• Germany should give up Alsace-Lorraine and any lands taken away during the war.
    • The Italian frontier should be readjusted.
    • Belgium should be evacuated.
    • Poland should be given an outlet to the sea.
  8. The defeated nations should not be made to pay for the war as a whole.
  9. A ‘League of Nations’ should be formed to protect world peace in the future.

Most of the points are very general: not all of them stated specific changes. Britain and France looked upon the points as being too impractical, they thought that Wilson was hoping far too much. France and Britain had used much of their wealth on the war, and France had suffered two German invasions (1870 & 1914). France wanted to ensure that no third attack would ever take place, and wanted Germany to be reduced to a minor European State.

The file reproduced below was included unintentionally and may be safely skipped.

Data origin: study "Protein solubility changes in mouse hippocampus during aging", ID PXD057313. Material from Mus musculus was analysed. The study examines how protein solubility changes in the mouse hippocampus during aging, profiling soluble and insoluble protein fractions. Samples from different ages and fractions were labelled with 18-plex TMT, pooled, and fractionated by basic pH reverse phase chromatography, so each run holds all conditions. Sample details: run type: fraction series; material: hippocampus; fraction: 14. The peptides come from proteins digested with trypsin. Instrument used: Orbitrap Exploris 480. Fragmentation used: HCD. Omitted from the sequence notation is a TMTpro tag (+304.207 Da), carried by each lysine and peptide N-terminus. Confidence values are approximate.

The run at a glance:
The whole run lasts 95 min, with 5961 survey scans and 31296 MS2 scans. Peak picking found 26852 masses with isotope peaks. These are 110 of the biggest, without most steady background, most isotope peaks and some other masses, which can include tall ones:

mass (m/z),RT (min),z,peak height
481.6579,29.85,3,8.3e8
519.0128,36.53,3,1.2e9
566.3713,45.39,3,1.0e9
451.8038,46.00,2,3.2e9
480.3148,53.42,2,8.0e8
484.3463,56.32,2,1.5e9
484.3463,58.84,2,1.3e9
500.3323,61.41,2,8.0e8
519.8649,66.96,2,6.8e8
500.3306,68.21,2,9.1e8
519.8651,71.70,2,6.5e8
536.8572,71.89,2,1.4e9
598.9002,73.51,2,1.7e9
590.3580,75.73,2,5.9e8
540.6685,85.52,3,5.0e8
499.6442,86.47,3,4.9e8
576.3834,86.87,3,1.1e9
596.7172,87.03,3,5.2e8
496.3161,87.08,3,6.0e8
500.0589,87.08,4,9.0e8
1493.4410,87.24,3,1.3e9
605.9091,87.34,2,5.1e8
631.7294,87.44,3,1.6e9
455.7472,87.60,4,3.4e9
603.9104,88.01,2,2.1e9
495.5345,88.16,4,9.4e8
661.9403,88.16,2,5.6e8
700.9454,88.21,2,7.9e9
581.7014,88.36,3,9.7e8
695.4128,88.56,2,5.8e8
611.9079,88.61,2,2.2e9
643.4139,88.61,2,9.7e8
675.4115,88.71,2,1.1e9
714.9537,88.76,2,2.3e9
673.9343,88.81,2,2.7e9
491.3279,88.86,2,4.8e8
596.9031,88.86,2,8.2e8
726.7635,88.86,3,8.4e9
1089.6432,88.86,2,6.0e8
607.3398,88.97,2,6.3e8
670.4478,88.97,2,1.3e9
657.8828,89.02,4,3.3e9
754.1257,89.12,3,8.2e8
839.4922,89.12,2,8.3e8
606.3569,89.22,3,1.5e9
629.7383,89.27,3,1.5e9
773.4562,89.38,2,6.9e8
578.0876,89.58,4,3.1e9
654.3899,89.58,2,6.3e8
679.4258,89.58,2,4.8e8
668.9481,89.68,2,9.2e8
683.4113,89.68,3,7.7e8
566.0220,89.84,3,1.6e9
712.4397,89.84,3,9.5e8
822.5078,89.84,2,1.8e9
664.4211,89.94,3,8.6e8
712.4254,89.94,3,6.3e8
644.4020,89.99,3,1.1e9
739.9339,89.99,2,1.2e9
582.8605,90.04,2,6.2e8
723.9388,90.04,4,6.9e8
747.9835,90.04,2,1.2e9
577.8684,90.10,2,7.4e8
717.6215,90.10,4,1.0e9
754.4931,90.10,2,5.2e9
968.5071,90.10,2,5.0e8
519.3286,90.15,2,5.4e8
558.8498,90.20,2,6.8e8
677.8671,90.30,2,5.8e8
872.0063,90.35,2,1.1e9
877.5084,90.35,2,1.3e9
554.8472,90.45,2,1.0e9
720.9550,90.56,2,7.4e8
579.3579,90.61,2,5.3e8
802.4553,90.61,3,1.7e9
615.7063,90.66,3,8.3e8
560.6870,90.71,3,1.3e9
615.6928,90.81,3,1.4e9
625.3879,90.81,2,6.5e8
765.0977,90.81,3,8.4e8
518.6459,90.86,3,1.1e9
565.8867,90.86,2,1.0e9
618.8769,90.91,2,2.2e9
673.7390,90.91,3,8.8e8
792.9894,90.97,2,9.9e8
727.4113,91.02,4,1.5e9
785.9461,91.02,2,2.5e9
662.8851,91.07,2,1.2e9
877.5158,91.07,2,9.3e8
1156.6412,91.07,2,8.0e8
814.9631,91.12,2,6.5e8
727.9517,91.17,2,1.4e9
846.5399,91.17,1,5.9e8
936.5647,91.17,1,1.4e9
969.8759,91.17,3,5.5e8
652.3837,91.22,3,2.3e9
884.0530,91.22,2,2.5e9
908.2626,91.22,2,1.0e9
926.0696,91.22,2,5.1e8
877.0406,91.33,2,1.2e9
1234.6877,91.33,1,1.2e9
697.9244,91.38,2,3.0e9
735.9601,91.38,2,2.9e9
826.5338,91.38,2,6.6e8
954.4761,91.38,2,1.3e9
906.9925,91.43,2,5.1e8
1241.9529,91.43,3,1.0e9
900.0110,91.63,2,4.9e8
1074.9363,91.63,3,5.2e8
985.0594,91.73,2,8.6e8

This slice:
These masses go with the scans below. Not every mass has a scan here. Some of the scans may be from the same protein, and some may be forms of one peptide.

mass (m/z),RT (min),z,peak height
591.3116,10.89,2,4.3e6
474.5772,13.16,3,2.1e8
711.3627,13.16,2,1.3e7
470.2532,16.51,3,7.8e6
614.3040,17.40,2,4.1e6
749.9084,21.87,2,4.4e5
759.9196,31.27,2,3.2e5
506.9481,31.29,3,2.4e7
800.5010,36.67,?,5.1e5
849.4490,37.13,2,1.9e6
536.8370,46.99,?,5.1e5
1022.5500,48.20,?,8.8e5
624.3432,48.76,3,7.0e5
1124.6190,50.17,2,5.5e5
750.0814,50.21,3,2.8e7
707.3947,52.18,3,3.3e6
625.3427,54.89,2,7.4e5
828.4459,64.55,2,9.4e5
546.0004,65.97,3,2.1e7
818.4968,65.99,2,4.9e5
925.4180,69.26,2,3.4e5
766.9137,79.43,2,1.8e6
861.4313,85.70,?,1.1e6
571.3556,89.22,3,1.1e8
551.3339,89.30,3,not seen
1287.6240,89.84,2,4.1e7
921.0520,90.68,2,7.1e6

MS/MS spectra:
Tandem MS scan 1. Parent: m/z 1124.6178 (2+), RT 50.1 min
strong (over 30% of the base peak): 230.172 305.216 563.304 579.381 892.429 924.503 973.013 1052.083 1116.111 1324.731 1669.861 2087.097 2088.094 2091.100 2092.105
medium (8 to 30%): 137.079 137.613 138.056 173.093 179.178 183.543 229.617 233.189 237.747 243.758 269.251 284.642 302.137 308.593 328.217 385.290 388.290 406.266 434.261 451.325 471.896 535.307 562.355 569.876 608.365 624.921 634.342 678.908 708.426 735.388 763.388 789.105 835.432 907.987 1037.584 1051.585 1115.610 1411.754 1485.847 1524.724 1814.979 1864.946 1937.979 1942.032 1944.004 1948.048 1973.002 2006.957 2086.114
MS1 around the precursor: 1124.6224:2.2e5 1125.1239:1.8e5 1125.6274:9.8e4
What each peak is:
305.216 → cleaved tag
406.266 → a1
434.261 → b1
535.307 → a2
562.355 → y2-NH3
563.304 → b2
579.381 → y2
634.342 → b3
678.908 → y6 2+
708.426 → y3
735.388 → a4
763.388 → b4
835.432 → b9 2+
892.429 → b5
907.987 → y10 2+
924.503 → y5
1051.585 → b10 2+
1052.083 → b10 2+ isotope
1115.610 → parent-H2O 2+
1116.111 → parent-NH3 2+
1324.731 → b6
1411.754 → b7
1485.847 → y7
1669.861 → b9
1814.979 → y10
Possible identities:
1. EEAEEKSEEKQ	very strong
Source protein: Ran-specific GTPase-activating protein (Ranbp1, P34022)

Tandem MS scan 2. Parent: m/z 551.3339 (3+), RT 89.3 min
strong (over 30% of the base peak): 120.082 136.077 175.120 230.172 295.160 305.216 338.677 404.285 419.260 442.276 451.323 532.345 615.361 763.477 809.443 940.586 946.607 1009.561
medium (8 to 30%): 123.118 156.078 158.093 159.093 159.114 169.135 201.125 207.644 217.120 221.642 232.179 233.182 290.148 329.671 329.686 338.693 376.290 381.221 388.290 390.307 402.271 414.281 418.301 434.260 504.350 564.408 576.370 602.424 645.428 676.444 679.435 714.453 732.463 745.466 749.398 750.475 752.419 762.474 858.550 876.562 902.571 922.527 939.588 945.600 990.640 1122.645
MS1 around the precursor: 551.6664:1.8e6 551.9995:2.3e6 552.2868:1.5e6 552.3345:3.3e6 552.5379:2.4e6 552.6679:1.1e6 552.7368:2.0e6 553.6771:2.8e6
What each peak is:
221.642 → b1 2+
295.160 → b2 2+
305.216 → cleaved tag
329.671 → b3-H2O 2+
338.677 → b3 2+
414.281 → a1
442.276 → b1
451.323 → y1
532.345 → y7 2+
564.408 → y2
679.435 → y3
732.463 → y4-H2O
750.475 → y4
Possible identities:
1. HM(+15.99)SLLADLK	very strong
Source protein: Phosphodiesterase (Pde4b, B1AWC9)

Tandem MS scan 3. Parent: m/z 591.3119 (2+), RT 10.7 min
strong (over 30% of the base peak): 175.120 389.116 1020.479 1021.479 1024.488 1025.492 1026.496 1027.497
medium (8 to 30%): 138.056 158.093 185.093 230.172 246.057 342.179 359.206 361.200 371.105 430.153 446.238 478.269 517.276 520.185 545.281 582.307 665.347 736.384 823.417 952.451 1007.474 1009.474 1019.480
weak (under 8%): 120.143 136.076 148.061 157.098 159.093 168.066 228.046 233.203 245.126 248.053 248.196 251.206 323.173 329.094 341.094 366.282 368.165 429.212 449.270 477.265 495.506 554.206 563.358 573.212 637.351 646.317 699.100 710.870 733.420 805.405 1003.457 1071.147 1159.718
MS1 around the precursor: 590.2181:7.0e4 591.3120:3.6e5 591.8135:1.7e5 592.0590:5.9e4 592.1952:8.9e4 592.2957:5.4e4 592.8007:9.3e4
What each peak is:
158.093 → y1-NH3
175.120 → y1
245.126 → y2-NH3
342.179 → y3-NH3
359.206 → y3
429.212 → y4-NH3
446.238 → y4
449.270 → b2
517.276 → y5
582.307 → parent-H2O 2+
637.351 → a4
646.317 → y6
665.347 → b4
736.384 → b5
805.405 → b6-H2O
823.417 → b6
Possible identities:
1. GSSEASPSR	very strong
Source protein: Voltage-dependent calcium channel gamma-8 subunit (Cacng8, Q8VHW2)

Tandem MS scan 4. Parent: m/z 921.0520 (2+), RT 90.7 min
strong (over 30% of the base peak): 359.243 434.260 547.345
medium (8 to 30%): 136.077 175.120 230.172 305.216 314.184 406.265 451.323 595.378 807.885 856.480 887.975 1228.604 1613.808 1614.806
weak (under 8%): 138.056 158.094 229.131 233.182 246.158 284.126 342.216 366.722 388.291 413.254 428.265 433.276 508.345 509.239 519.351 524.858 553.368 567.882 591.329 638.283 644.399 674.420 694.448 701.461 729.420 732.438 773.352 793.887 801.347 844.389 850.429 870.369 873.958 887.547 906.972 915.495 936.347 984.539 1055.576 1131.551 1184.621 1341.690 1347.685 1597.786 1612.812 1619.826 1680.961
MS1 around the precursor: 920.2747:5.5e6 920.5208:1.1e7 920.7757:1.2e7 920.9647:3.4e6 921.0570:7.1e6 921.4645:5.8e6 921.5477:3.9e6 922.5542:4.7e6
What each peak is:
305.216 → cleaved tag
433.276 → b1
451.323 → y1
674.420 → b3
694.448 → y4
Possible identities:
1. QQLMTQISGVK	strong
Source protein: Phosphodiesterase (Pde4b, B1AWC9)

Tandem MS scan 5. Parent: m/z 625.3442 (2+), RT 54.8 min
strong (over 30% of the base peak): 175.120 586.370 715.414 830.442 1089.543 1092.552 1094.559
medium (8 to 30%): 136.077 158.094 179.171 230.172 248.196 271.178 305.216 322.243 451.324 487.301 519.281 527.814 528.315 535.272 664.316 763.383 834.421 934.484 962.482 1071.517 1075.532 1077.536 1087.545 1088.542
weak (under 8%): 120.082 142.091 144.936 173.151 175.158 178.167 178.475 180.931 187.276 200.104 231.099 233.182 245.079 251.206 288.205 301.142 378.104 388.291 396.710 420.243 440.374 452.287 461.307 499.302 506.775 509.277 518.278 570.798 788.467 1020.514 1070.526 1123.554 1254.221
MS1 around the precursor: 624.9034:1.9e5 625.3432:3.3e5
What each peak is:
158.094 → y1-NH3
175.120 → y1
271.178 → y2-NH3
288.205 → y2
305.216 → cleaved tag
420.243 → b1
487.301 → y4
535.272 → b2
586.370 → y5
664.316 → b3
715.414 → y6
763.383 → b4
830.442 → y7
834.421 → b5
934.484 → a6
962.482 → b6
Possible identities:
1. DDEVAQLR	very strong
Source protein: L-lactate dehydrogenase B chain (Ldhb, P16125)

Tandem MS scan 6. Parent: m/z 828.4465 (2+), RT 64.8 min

The Paris Peace Conference

The terms for peace were discussed in Paris from 18th January 1919 until June.

  1. The conference was attended by thirty-two states, but the major powers dominated the conference, Japan, Italy (represented by Orlando), France (represented by Georges Clemenceau), Britain (represented by Lloyd George) and the USA (represented by Wilson) were considered to be the major powers. Major decisions were made by Britain, France and the USA, ‘The Big Three’.
  2. Germany and the defeated states were not invited to attend the conference.
  3. Peace was difficult to make because of the widescale disruption to Europe during the war and the general unrest that existed while the peace conference sat. When the Versailles Treaty was signed, few of Wilson’s fourteen points were adhered to, though a ‘League of Nations’ was set up.